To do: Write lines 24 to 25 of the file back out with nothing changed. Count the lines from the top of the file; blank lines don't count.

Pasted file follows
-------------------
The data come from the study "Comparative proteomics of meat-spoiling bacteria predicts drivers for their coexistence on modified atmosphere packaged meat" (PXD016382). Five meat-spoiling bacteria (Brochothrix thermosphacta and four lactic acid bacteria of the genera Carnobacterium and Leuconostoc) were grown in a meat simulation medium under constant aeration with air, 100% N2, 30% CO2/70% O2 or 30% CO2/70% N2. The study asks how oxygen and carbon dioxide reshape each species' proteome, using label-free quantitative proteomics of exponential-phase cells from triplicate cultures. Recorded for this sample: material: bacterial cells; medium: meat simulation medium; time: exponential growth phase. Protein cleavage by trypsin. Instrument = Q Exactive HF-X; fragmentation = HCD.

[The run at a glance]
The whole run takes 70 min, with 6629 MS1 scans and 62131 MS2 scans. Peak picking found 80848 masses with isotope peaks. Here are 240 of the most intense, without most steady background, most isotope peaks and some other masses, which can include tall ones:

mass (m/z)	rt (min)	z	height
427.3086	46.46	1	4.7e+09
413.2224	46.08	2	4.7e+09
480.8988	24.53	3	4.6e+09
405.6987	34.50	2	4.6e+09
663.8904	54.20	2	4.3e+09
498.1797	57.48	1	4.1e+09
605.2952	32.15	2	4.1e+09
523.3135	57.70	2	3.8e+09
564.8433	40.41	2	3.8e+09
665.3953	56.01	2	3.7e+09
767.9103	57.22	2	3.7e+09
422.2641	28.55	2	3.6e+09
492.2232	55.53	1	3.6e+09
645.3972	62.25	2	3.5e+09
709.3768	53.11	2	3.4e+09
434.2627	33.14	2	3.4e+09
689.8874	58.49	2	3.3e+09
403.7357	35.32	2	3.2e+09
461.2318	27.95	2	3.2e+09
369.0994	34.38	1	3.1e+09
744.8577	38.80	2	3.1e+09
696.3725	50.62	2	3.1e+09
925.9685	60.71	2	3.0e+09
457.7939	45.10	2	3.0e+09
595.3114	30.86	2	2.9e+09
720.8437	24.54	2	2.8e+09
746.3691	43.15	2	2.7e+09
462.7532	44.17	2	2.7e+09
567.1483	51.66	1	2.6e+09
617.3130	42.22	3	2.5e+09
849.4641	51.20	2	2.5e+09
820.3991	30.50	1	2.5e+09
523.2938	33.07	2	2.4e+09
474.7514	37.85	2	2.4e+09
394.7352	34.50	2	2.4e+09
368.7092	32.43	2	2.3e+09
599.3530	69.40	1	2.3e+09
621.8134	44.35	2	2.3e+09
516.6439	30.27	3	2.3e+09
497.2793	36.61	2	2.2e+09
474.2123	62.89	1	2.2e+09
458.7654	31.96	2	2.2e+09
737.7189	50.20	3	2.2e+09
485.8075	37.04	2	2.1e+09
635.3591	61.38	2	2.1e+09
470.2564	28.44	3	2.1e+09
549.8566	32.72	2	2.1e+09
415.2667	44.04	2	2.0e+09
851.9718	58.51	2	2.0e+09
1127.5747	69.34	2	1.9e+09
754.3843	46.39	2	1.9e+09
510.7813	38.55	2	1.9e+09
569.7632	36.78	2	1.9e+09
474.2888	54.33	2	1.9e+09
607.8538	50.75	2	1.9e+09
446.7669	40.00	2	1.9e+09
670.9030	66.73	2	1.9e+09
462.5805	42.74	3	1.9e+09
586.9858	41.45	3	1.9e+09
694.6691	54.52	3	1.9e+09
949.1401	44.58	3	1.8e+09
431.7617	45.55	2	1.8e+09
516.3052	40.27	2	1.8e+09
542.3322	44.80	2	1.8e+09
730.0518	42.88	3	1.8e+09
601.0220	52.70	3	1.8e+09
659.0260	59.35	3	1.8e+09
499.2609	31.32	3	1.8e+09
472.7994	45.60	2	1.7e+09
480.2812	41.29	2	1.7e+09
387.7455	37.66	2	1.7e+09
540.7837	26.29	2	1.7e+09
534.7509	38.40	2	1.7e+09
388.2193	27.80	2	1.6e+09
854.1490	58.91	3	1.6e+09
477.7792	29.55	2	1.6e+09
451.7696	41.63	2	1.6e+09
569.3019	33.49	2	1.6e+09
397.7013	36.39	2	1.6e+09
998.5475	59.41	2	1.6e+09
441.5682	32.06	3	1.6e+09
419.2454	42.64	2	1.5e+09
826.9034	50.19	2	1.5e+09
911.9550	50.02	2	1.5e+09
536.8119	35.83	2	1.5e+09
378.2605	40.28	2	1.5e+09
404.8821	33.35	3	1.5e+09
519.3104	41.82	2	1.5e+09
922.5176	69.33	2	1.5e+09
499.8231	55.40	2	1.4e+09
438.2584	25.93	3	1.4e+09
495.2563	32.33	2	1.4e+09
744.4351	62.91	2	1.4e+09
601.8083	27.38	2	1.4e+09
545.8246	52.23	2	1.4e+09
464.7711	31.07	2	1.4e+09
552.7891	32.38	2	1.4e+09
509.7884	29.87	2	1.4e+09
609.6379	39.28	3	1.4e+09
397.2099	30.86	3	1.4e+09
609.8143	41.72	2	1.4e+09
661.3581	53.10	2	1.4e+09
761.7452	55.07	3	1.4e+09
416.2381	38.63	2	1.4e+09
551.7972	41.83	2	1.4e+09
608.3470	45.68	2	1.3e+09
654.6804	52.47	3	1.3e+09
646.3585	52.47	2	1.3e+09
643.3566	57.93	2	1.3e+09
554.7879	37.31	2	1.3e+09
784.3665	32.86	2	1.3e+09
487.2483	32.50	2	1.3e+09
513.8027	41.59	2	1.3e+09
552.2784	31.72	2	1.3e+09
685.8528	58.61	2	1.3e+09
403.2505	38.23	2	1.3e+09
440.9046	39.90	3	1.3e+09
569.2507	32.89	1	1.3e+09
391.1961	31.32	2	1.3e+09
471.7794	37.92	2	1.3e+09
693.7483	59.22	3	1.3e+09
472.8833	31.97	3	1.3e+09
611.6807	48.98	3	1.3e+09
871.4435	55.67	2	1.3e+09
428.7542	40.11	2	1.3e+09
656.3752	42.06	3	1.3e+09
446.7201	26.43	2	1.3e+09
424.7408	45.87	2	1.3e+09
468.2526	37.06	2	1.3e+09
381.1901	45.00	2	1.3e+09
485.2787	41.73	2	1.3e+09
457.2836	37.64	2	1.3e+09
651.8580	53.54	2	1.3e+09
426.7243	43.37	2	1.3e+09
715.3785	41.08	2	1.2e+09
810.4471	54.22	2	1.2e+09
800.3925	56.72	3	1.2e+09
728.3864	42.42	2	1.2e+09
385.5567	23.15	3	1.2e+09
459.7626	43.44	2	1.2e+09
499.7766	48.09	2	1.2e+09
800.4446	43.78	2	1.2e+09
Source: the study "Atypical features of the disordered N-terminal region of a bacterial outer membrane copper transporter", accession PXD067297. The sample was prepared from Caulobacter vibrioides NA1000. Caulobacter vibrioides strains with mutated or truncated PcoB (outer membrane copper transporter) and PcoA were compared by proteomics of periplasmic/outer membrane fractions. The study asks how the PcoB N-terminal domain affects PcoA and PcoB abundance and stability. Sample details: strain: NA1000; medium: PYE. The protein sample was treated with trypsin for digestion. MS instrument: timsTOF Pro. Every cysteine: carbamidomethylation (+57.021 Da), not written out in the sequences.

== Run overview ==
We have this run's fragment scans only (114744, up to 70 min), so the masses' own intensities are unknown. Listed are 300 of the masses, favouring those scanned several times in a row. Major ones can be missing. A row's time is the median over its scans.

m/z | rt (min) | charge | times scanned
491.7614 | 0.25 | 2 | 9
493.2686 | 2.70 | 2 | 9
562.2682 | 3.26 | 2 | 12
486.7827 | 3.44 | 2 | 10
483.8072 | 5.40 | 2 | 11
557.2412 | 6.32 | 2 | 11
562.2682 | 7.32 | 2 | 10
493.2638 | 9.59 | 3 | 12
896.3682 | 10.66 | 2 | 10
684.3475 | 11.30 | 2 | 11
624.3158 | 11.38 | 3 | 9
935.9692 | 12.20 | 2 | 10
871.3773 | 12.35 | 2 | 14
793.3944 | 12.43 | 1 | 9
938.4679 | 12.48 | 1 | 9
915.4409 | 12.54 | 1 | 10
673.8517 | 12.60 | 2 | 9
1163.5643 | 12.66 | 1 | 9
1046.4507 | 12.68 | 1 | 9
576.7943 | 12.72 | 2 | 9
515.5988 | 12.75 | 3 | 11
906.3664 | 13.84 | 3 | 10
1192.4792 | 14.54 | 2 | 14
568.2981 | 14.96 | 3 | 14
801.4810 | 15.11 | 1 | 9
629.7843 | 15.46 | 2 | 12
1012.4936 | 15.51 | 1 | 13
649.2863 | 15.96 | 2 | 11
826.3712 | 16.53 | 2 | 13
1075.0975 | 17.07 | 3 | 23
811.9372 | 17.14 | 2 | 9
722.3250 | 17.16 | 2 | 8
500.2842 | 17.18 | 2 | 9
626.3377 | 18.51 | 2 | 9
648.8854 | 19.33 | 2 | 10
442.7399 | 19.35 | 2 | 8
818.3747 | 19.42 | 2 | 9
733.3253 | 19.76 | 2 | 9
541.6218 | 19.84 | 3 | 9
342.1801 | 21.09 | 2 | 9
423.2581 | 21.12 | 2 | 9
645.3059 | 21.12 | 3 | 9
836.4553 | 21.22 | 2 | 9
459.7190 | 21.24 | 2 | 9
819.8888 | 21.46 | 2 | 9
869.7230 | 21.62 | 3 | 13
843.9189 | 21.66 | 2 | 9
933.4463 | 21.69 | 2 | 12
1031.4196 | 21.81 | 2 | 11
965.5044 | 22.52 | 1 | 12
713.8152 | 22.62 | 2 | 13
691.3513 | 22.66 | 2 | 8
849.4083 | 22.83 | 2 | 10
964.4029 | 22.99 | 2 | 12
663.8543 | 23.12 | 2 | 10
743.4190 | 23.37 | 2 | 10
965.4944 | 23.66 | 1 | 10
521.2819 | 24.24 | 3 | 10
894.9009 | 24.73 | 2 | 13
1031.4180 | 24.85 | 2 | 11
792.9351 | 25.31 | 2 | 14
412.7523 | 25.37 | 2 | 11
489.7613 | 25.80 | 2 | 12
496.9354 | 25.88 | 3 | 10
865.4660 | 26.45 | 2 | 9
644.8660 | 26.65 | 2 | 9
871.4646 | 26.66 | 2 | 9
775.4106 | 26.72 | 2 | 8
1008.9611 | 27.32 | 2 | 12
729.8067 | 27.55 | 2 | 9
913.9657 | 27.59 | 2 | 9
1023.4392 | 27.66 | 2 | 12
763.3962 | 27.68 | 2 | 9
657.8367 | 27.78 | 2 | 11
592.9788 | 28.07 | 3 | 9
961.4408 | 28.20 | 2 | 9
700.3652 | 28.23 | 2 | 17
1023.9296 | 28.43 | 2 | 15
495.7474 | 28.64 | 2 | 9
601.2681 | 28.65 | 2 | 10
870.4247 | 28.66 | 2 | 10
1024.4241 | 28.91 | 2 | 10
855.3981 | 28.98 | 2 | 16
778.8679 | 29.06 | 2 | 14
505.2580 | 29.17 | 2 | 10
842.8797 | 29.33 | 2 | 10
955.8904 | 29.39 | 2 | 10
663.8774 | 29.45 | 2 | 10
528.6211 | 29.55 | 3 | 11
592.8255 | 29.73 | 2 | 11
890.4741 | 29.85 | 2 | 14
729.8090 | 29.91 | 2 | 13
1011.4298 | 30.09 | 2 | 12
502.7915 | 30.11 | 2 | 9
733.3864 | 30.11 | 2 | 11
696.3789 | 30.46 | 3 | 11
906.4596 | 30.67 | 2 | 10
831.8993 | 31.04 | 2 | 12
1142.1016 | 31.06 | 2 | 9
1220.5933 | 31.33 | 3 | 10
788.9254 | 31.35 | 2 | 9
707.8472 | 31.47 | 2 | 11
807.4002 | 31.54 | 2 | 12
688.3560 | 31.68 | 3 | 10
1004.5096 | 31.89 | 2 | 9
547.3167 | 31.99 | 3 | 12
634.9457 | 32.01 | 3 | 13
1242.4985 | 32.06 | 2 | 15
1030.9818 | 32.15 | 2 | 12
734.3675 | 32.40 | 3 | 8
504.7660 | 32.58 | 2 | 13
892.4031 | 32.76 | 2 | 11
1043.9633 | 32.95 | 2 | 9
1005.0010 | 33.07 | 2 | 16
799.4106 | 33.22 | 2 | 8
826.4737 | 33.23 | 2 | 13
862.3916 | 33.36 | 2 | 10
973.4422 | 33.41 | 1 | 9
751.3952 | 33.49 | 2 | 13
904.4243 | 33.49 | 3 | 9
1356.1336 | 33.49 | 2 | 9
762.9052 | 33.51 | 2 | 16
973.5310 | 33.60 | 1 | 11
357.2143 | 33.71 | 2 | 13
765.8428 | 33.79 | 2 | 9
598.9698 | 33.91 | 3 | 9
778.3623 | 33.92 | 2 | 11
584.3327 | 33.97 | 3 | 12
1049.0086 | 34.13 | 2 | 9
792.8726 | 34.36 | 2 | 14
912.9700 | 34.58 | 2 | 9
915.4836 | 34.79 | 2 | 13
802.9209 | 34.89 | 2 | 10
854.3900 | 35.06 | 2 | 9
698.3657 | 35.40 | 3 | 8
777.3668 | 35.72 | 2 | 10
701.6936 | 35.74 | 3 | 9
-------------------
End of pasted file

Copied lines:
369.0994	34.38	1	3.1e+09
744.8577	38.80	2	3.1e+09